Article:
|dc.description.abstract||The Paris and London Rothschilds became involved in mining investments in the late nineteenth century, in 1886 forming the Exploration Company, which subsequently formed subsidiary companies to develop promising fields. Two men were fundamental to the formation of the New Zealand Exploration Company and Aroha Gold Mines: James de Hirsch and Jules George Wilson, and full details of their lives, in particular in New Zealand, are provided. In 1895, as the mining boom started, de Hirsch, encouraged by Wilson, wanted to develop the Thames low levels but soon abandoned this idea and became interested in Waiorongomai. After an Australian expert, Edward John Dunn, produced an optimistic report, a syndicate was formed that negotiated with the vendors.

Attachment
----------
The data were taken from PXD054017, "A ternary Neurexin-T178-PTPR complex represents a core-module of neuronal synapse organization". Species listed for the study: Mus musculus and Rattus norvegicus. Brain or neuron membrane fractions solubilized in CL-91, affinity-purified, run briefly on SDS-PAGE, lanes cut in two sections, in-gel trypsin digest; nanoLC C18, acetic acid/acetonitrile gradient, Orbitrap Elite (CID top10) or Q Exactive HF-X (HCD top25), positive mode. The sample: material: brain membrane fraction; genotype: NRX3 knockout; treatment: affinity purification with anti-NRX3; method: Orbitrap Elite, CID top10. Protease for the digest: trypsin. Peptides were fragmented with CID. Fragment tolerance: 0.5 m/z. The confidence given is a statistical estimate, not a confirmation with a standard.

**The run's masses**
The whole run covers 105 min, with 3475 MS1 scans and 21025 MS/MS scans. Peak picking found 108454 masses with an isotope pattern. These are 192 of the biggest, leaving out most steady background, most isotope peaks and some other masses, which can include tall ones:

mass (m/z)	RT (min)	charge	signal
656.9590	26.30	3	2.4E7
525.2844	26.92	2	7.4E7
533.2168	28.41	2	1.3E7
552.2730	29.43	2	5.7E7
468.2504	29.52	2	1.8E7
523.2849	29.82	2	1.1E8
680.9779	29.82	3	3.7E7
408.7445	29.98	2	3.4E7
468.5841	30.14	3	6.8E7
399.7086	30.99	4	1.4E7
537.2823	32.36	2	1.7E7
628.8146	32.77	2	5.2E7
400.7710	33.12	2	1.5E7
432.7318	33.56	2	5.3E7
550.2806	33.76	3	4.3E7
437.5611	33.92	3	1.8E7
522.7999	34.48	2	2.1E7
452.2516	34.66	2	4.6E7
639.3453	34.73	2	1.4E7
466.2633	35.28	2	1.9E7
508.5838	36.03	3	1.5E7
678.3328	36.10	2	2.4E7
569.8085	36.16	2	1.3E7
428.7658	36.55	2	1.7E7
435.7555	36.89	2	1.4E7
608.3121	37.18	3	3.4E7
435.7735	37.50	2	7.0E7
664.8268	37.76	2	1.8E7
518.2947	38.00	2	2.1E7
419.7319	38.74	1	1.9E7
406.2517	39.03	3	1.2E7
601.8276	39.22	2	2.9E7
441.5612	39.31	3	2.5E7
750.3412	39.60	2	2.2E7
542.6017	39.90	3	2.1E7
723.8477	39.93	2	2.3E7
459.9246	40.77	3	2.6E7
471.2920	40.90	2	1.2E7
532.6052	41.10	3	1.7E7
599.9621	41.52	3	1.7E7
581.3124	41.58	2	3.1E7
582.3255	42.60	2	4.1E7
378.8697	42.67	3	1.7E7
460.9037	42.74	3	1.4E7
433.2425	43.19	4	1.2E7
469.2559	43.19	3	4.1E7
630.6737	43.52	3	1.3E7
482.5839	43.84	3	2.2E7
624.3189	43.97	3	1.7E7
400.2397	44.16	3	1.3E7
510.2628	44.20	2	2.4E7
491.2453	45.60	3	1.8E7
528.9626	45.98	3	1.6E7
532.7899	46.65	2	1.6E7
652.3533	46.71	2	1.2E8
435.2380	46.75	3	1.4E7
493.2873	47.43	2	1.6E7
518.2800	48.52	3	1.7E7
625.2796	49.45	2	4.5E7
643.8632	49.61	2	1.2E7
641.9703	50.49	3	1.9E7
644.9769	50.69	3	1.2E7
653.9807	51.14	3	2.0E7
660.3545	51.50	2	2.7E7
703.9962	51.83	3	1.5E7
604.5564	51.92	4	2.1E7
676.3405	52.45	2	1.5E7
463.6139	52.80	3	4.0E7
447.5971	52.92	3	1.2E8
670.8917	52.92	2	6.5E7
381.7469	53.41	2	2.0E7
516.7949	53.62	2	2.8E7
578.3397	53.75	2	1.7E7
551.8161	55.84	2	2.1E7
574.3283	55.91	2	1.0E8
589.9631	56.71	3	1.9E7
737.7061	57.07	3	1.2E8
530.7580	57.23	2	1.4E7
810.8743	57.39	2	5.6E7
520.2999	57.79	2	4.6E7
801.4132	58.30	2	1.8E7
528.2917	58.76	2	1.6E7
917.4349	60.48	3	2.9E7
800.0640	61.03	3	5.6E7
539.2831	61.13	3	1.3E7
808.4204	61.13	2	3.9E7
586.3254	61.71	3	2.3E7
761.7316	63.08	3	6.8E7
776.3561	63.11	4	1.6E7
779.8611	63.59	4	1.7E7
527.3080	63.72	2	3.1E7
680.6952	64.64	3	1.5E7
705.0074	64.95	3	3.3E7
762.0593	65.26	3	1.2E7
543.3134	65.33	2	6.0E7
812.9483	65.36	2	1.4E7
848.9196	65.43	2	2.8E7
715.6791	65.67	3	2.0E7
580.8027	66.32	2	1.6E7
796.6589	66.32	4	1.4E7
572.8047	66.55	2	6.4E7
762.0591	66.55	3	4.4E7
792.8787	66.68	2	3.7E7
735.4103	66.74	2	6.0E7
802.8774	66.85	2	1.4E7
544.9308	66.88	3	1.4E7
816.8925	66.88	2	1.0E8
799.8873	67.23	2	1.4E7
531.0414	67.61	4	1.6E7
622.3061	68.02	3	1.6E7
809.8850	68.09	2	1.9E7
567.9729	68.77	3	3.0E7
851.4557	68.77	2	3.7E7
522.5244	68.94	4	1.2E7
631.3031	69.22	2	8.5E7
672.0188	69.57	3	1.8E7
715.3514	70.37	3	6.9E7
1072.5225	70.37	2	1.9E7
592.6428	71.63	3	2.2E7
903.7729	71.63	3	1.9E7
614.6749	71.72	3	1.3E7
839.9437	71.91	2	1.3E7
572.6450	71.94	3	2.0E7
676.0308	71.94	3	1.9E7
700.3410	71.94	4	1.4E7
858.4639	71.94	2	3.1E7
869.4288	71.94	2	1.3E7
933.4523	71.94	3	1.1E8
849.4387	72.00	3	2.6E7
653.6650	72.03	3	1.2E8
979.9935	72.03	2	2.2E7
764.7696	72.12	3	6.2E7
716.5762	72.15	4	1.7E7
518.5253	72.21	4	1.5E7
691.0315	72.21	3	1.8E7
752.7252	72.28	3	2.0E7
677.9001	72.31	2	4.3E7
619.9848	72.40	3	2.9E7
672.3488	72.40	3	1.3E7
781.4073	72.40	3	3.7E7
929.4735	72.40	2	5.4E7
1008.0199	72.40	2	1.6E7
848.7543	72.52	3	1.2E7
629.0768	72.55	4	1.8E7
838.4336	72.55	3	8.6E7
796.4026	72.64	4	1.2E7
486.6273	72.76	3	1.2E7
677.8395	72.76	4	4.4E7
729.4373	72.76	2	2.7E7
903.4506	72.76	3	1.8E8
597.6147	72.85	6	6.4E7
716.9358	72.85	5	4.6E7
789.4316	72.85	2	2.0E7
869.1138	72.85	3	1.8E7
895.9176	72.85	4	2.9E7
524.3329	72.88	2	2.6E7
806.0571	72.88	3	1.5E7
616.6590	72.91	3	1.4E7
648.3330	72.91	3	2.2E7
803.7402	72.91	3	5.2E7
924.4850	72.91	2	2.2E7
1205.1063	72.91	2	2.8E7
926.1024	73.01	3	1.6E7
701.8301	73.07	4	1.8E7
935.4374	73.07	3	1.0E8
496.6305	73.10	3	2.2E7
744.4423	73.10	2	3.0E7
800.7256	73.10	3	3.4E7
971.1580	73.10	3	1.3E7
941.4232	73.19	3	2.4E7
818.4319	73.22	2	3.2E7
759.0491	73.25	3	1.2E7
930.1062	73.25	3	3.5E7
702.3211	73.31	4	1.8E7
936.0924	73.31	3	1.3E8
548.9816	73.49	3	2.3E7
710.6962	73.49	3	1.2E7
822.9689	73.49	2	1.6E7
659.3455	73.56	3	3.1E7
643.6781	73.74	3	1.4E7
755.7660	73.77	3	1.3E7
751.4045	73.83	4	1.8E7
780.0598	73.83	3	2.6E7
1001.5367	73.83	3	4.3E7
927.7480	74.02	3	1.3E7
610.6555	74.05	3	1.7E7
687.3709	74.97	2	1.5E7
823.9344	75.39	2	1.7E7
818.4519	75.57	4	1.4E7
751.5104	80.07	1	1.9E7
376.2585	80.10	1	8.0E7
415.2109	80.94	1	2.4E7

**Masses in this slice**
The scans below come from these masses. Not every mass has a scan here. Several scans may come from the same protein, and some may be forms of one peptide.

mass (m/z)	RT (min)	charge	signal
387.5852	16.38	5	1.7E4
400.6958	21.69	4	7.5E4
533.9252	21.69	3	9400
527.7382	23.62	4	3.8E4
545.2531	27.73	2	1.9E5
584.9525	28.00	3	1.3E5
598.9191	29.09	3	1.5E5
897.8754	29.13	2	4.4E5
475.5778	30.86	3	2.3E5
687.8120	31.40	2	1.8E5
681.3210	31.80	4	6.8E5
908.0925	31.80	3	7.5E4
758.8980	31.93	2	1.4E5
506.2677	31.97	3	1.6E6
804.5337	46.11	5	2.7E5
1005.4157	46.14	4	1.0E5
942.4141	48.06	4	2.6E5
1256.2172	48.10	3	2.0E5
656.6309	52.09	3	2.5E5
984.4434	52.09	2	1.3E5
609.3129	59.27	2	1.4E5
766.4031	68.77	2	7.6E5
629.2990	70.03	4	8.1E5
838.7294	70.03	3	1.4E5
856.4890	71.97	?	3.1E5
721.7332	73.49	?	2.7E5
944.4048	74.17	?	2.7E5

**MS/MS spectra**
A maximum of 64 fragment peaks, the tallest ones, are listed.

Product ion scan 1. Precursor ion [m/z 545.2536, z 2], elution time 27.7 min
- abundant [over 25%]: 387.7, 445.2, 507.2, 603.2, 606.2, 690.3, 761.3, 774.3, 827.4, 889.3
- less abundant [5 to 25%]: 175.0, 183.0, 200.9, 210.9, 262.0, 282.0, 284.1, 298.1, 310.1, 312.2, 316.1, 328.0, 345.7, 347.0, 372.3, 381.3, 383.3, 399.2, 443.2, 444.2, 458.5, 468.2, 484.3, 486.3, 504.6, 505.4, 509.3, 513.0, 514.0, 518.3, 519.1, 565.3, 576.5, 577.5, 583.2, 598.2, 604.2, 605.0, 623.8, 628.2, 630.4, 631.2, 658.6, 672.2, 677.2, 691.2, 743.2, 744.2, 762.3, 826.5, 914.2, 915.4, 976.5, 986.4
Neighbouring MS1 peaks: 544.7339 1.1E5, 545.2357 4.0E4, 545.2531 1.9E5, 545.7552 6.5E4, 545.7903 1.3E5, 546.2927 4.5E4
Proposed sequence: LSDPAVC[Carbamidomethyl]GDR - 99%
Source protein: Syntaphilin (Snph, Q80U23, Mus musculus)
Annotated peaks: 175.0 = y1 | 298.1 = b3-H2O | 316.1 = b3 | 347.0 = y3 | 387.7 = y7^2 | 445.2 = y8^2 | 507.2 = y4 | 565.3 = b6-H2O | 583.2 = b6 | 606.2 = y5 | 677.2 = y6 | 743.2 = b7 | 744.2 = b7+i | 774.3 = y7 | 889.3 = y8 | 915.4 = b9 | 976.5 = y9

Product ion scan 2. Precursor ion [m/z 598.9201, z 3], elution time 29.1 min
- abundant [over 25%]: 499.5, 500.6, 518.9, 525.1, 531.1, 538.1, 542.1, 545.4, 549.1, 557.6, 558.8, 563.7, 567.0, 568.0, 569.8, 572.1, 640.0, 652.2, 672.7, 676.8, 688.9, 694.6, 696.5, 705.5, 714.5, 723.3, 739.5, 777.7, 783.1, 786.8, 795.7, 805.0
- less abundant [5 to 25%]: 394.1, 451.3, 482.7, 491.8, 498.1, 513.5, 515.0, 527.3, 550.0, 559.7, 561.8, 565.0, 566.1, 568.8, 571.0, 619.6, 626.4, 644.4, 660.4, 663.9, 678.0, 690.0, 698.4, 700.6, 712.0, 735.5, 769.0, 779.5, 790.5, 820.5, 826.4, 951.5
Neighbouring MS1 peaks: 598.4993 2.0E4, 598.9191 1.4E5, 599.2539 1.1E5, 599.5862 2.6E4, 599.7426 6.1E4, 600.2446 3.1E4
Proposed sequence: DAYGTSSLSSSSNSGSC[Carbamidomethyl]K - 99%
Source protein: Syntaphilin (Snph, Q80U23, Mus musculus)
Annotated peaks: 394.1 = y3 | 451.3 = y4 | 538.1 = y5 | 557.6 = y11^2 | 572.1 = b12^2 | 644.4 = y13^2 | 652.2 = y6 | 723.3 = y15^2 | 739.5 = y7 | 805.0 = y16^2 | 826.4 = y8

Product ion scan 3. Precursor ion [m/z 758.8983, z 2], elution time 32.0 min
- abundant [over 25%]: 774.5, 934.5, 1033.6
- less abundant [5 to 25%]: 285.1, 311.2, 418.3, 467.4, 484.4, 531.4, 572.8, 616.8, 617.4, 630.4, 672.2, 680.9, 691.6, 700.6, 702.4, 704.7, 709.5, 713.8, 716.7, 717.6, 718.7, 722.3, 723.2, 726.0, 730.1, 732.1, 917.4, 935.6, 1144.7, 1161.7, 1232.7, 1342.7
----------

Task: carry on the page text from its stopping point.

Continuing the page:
Full details are provided of the founders, directors, and shareholders (almost all living outside New Zealand) in both companies and of the New Zealand mining properties they acquired. At Waiorongomai, existing mines were further tested and opened up between 1895 and 1898, but because the anticipated high value ore was not found and also because of the costs, a new low level drive through the entire field was commenced. The battery was also reconstructed and an experimental cyanide plant added.
Because of discouraging results along with the deaths of both Wilson and de Hirsch, the companies abandoned the Waiorongomai field. As so often, government policies and taxes were blamed for this outcome, although wiser commentators noted that the companies were not set up to benefit New Zealand rather than their shareholders. The departure of the companies and their capital set the field back significantly.||en_NZ